History of Wagner Animals

Some people think of composers of classical music when they hear the words "Wagner" and "Germany." Very silly of them, really, at least in the eyes of the collectors of the smiling little flocked animals made by the Wagner Handwork (Fritz Wagner Arts and Crafts) company of Germany. These animals are also known as Wagner-Tiere (in their homeland) and "Kunstlerschutz" animals (a name based on a copyright-related word that appears on older labels).

I've created this website because I collected these whimsical animals as a child (OK, OK, full disclosure, I added some as an adult, too). I also know how frustrating it is to search online to find out more about a vintage item, only to find nothing but outdated auction listings. So a few years ago, I did some sleuthing around--and finally found out the address of the Wagner workshop, something I'd tried to find for nearly two decades.

Once I contacted the firm, they generously provided information about its history and how the little animals were made. Sadly, the firm shut down in 1998 with the retirement of the family and later moved away from its historic location--to where, I know not.

At any rate, here's what I do know: The Wagner Handwork Company got its start in the late 1940s when Fritz Wagner (1906-1971), a sculptor and mold designer, began an arts and crafts workshop in the German town of Rodental. There he created more than 300 different animal molds. The animals ranged in size from 5 cm to 20 cm.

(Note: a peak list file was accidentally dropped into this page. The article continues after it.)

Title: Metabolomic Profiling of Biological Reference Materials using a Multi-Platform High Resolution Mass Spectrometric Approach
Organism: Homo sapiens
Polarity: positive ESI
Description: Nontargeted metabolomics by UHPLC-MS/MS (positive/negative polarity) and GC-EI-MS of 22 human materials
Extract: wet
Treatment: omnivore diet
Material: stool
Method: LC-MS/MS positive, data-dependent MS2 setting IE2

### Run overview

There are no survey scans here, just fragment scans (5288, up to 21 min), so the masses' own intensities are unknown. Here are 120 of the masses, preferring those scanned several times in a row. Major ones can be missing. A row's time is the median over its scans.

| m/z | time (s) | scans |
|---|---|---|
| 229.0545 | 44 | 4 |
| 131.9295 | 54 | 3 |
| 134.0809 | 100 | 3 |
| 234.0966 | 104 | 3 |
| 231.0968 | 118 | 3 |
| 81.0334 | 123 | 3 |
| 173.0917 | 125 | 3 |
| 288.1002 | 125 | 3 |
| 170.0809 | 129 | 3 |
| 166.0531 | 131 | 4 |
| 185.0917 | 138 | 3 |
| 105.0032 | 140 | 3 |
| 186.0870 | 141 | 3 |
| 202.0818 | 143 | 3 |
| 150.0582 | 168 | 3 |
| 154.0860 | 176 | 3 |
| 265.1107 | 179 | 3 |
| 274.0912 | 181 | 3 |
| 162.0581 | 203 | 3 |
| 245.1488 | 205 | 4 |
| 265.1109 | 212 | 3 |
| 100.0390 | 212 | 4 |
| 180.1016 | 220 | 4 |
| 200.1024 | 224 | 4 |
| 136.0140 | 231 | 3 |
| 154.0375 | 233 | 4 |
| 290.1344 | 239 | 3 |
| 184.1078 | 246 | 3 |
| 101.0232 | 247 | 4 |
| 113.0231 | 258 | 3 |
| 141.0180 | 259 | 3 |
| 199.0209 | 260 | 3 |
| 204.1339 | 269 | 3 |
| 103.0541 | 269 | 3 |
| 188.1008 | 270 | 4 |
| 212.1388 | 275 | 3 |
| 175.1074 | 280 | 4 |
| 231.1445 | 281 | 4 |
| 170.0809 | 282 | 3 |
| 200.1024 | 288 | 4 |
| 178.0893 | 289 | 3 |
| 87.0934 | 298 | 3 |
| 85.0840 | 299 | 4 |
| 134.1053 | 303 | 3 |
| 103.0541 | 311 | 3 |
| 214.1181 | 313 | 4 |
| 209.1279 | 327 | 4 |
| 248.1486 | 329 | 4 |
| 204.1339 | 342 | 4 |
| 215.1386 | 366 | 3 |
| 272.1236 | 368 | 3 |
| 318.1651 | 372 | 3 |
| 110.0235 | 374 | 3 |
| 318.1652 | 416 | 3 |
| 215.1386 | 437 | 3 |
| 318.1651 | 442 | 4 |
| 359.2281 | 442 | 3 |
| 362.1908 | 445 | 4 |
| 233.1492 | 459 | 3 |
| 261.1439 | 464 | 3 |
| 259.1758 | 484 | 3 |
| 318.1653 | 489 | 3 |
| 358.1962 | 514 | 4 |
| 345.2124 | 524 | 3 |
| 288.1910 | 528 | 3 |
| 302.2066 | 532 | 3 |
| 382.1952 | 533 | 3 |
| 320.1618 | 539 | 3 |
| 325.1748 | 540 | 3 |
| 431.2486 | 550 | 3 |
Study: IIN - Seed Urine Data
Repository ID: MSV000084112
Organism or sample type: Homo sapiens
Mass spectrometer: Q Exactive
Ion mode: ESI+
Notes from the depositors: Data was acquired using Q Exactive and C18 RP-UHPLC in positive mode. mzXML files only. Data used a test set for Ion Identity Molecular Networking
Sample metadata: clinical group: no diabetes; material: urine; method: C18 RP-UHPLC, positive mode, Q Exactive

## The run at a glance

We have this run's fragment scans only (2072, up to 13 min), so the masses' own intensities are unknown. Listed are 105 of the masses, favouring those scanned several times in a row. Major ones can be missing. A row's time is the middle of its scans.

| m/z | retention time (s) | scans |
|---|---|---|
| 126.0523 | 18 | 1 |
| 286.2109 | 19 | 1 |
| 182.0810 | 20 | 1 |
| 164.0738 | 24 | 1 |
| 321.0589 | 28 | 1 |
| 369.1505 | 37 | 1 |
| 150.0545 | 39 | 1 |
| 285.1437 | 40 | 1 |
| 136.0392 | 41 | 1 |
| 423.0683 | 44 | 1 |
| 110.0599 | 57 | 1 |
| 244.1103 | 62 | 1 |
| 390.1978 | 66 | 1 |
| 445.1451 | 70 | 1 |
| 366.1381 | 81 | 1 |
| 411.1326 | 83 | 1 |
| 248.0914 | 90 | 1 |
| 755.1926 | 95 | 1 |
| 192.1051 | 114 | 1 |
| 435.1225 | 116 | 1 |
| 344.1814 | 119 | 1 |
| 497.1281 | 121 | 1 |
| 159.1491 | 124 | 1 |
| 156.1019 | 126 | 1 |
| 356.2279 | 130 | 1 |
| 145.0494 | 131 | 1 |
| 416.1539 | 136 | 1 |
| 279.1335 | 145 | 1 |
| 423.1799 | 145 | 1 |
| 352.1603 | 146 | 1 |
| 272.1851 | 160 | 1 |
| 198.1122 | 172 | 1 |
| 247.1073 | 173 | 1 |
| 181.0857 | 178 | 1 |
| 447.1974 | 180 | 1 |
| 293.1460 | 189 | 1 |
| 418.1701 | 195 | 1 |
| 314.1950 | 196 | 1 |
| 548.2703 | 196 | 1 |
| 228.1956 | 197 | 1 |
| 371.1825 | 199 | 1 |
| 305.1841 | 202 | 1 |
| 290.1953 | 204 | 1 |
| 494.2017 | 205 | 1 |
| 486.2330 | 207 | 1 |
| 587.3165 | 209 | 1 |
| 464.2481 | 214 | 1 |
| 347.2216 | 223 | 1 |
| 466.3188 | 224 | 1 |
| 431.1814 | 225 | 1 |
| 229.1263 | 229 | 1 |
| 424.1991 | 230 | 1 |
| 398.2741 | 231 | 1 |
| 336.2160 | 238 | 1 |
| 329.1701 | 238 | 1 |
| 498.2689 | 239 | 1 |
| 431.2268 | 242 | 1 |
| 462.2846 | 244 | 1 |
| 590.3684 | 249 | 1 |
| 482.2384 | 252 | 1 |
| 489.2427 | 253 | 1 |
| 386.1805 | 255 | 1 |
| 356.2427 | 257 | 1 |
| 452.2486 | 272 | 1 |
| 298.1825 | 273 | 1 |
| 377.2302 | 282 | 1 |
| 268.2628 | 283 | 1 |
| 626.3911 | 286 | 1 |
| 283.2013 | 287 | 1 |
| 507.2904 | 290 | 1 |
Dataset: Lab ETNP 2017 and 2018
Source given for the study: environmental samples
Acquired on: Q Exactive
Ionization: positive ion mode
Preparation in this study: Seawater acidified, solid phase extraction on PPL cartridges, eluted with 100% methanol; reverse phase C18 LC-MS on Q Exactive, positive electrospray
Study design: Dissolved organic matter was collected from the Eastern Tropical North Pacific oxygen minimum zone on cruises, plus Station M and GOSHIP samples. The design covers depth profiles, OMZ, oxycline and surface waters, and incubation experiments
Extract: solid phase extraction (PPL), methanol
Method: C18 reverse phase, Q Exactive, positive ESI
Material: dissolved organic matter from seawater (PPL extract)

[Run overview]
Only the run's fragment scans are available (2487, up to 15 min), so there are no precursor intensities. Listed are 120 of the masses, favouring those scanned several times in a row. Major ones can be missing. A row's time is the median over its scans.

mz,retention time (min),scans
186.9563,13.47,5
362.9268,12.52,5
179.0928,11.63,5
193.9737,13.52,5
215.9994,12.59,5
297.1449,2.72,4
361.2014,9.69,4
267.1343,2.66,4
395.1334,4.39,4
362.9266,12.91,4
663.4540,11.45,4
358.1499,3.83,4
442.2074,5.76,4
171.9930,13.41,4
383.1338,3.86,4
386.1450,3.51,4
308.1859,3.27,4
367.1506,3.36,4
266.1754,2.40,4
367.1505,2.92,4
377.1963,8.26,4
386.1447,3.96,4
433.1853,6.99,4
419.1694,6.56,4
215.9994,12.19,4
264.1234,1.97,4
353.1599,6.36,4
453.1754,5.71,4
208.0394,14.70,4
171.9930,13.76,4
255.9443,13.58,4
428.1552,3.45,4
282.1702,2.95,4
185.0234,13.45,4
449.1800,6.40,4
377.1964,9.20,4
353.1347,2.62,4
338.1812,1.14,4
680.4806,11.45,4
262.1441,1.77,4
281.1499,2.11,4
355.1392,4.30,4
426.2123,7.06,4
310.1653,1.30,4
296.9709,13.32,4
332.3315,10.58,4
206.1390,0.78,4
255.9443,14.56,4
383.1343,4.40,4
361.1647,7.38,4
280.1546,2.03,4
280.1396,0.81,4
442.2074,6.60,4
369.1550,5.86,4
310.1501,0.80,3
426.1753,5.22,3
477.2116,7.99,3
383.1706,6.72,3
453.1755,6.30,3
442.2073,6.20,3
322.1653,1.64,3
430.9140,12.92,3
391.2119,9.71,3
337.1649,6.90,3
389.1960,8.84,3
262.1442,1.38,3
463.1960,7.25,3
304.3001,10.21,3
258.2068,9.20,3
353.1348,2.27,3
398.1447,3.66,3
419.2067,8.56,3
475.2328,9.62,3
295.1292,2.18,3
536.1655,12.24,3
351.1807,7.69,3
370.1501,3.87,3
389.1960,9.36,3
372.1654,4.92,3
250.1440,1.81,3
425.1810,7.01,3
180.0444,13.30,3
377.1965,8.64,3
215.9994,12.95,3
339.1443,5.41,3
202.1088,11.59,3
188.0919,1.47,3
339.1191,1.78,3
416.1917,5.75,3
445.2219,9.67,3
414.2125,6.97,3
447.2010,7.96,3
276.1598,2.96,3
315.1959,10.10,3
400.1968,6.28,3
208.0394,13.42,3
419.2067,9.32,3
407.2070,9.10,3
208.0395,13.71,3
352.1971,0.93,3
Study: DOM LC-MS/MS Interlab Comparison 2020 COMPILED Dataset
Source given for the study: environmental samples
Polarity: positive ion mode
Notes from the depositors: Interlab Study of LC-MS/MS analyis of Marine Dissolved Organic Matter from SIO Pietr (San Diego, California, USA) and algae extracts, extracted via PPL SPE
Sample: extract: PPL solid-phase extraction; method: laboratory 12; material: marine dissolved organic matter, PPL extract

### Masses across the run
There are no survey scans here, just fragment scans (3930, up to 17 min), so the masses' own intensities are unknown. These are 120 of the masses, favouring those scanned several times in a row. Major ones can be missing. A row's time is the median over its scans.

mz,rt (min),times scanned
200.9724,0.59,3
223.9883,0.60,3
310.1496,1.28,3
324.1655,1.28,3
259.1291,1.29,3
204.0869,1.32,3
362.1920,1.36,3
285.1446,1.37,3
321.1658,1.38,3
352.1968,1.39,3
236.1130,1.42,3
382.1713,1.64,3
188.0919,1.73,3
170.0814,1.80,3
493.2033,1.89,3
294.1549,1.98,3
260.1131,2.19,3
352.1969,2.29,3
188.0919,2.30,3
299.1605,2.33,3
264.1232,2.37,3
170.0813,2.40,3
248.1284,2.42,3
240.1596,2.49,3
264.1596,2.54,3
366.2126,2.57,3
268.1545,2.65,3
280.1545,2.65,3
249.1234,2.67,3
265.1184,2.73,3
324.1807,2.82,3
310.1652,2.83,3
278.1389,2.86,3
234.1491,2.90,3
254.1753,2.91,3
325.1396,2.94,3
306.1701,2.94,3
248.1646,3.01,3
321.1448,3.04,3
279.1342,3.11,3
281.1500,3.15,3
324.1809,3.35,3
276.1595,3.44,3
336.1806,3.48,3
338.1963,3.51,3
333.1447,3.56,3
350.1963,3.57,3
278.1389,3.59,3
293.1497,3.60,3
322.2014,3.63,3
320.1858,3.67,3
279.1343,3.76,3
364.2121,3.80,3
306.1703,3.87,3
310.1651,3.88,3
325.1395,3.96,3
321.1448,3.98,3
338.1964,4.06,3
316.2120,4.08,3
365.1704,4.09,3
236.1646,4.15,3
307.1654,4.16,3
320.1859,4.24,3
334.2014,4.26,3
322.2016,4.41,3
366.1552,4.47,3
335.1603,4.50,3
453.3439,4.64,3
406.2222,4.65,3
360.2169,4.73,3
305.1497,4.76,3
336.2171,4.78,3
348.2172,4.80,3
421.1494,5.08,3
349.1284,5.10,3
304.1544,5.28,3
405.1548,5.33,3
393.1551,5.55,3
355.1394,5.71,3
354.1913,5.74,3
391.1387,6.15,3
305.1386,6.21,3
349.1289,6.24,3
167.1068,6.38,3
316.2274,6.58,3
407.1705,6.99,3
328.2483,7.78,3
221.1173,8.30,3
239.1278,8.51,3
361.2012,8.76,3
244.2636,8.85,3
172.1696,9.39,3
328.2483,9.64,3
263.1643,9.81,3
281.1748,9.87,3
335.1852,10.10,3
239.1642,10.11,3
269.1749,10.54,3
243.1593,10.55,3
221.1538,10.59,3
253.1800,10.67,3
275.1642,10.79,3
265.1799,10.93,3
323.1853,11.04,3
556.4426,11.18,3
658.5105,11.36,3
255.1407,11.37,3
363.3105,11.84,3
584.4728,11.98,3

These charming little creatures are part of a long German history of creating animal figures from wood, plaster, clay, and papier-mache, then covering them with wool or other fibers (such as flocking) to create top-quality toys and figurines for Christmas nativity and village scenes (known as "putz" scenes, based on the German word "putzen"; this verb generally means "to clean," but is also used to describe preening, polishing, and furbishing, or decorating).

Each animal was made by hand from a paper-and-clay-based composition "blank," then covered, or flocked, with cotton fibers. Color was applied next, using nontoxic paints. Fine details such as claws, nostrils, eyebrows, spots, and the ever-present smile were also handpainted.

Last of all, trimmings such as plastic horns, saddles, and the like were glued in place. Some species even had clothes made for them. This careful process produced about 400,000 animals every year.

Where Can You Find Wagner Animals Today?
Well, no new ones are being produced, so your best bet is to look for them on eBay or vintage-toy trading sites. Sometimes people sell them on Etsy, too. I know more than one collector who's found them at yard sales. And if you're really lucky, you may sometimes stumble upon them in independent toy stores, dollhouse shops, thrift stores, and out-of-the-way gift shops. If you're in Germany, naturally, you'll probably have better luck!

Nope, sorry, I don't have any for sale. Please note that I also cannot give you values for your animals. (I used to do that, but only 1 out of 10 ever said "thank you" in reply, so I'm now peevish about it. Sorry!)